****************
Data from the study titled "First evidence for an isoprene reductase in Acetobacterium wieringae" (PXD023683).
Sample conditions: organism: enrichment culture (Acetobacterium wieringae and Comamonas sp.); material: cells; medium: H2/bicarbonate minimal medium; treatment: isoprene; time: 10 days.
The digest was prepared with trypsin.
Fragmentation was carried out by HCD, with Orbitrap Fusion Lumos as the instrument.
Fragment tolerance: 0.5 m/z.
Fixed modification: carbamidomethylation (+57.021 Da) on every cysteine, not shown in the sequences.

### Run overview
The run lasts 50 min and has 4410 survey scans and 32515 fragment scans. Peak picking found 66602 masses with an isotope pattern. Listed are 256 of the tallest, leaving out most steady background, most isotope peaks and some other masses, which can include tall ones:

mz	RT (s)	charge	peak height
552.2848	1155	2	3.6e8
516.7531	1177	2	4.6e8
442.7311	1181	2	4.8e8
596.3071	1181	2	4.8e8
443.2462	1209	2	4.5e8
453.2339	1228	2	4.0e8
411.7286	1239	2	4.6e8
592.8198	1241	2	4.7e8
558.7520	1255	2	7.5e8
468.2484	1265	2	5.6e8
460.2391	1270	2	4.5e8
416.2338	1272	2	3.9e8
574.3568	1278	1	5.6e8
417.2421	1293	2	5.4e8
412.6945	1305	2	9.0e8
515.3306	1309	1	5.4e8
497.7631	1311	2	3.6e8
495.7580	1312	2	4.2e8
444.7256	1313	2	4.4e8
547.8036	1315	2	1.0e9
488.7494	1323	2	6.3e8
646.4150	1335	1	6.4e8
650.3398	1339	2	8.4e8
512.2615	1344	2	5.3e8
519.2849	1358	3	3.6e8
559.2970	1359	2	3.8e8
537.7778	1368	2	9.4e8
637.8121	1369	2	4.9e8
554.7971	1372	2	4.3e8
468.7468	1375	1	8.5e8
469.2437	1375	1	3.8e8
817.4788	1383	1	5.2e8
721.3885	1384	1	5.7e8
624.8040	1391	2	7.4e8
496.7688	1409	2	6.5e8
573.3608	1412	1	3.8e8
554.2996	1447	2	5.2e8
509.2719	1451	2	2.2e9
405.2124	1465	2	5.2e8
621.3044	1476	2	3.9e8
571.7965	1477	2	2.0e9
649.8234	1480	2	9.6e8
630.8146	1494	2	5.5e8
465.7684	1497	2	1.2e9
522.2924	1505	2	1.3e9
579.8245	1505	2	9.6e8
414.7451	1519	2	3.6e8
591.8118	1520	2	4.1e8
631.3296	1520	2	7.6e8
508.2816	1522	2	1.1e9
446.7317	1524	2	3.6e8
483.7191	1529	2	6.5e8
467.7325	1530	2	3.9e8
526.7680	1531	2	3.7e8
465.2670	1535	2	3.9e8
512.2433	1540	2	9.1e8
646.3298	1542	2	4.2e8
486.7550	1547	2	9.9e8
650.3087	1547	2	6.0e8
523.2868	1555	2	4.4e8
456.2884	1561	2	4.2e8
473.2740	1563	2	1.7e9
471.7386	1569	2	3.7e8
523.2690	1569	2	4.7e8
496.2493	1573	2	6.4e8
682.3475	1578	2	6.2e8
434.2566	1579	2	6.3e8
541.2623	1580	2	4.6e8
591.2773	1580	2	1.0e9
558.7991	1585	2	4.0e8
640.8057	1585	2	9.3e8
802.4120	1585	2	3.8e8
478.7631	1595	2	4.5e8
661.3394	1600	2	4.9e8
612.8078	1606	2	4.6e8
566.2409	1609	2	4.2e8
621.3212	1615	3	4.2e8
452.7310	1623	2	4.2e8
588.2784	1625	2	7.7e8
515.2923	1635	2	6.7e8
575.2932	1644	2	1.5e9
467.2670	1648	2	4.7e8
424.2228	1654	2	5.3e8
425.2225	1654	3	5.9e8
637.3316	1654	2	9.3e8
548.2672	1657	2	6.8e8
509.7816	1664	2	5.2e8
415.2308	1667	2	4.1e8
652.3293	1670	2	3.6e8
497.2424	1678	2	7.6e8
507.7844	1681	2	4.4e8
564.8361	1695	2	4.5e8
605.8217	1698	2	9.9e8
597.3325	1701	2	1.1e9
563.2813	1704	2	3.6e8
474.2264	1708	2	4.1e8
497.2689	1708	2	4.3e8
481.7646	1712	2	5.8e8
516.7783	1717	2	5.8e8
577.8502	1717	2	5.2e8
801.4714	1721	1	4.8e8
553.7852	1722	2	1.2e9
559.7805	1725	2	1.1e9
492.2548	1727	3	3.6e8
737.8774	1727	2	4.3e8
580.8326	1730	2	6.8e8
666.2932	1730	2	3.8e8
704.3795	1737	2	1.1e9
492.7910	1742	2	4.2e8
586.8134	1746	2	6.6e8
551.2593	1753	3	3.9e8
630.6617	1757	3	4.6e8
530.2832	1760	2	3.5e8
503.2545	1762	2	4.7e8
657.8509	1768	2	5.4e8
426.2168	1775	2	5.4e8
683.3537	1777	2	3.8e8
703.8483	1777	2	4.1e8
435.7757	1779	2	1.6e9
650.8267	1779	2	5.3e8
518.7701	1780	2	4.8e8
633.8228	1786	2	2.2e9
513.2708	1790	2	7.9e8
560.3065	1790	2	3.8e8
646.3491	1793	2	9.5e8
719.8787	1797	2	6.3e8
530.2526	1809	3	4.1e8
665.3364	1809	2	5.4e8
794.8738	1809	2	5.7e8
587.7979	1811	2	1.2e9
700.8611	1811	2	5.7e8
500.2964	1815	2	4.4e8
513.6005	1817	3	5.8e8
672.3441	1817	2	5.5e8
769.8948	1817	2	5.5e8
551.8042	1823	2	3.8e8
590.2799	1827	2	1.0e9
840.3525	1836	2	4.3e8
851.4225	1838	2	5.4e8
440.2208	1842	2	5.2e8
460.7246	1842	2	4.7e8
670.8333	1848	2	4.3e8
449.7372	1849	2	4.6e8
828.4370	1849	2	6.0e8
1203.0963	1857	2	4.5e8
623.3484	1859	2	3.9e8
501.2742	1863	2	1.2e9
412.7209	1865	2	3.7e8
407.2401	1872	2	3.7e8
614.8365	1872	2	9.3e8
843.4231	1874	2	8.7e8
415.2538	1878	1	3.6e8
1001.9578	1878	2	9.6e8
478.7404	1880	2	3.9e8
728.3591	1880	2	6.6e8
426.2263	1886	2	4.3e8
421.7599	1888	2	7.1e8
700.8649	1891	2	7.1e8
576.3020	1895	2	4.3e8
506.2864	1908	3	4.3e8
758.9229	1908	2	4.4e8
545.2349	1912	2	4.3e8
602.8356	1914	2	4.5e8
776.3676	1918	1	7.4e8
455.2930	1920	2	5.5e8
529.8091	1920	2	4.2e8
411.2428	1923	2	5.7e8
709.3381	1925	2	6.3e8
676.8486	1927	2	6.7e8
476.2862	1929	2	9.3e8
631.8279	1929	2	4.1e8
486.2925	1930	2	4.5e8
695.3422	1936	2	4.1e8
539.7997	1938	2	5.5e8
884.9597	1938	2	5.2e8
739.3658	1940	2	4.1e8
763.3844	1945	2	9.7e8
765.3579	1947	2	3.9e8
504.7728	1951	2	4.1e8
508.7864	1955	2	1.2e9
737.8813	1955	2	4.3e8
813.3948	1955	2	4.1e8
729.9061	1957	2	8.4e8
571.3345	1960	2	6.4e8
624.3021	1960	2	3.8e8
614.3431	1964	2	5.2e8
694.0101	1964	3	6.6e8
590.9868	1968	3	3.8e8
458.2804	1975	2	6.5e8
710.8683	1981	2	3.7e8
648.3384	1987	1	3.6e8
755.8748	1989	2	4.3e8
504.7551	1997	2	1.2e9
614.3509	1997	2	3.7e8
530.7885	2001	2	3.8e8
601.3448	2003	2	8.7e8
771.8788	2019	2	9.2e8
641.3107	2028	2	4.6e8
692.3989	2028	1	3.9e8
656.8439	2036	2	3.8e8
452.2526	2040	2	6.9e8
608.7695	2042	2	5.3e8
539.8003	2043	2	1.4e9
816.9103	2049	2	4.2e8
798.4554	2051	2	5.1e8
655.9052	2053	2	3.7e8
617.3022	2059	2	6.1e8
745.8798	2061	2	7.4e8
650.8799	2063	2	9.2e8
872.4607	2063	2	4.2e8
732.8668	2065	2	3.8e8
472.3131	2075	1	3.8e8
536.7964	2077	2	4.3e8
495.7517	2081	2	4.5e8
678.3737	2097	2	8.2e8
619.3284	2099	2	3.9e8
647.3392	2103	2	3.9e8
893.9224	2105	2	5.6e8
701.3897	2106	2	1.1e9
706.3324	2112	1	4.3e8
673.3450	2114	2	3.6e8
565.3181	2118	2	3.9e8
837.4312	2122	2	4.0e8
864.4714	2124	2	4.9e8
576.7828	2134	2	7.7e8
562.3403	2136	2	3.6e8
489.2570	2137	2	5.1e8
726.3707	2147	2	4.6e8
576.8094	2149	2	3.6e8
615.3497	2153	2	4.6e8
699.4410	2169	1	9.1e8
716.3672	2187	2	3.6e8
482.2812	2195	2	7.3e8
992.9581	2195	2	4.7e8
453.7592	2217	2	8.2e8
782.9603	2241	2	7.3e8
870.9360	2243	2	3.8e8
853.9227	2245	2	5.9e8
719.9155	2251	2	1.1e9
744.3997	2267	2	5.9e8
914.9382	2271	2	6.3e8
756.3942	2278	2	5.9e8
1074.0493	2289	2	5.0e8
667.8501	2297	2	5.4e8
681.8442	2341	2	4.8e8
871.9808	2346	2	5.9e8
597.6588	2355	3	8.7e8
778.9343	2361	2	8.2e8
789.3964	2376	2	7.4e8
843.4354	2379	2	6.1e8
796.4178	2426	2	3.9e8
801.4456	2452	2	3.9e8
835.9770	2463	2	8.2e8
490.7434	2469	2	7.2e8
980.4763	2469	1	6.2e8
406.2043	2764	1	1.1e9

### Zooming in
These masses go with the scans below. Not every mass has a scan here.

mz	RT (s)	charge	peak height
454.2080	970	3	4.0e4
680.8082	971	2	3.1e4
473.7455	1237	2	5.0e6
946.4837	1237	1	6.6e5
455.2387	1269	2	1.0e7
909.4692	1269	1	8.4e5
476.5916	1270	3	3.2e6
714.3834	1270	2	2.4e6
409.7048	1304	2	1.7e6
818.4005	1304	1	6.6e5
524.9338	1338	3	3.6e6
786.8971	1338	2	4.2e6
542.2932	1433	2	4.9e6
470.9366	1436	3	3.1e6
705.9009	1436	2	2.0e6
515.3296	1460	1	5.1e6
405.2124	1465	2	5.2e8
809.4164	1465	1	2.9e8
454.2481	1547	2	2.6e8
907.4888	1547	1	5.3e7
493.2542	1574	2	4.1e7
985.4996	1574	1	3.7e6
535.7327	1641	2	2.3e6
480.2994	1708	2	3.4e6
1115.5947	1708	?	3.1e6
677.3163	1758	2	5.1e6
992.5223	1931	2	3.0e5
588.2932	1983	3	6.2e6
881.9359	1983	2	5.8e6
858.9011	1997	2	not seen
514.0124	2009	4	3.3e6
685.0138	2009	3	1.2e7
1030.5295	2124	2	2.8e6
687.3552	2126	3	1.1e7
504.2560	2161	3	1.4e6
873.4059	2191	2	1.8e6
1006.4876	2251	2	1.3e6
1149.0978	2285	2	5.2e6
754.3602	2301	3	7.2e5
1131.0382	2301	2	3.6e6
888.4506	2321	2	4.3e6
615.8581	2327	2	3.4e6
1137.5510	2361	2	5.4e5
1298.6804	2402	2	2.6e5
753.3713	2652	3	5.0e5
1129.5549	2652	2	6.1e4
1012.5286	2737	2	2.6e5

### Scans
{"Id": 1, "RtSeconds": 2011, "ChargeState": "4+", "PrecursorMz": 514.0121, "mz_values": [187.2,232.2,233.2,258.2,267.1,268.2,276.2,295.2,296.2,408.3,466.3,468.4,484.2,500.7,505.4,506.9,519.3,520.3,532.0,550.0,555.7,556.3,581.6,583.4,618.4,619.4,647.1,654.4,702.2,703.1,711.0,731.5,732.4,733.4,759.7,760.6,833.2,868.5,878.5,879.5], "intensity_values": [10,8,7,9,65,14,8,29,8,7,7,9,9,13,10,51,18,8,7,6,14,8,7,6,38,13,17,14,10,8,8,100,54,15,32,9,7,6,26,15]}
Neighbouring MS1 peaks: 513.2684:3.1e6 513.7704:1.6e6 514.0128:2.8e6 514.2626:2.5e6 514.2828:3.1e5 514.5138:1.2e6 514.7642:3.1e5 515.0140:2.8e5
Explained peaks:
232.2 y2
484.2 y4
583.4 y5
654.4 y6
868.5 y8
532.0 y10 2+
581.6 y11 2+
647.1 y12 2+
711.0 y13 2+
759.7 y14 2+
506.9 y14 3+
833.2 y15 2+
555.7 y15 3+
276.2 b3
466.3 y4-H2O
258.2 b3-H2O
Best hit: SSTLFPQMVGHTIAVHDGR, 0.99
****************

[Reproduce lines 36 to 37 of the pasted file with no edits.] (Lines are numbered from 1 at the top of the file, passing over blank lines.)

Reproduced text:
537.7778	1368	2	9.4e8
637.8121	1369	2	4.9e8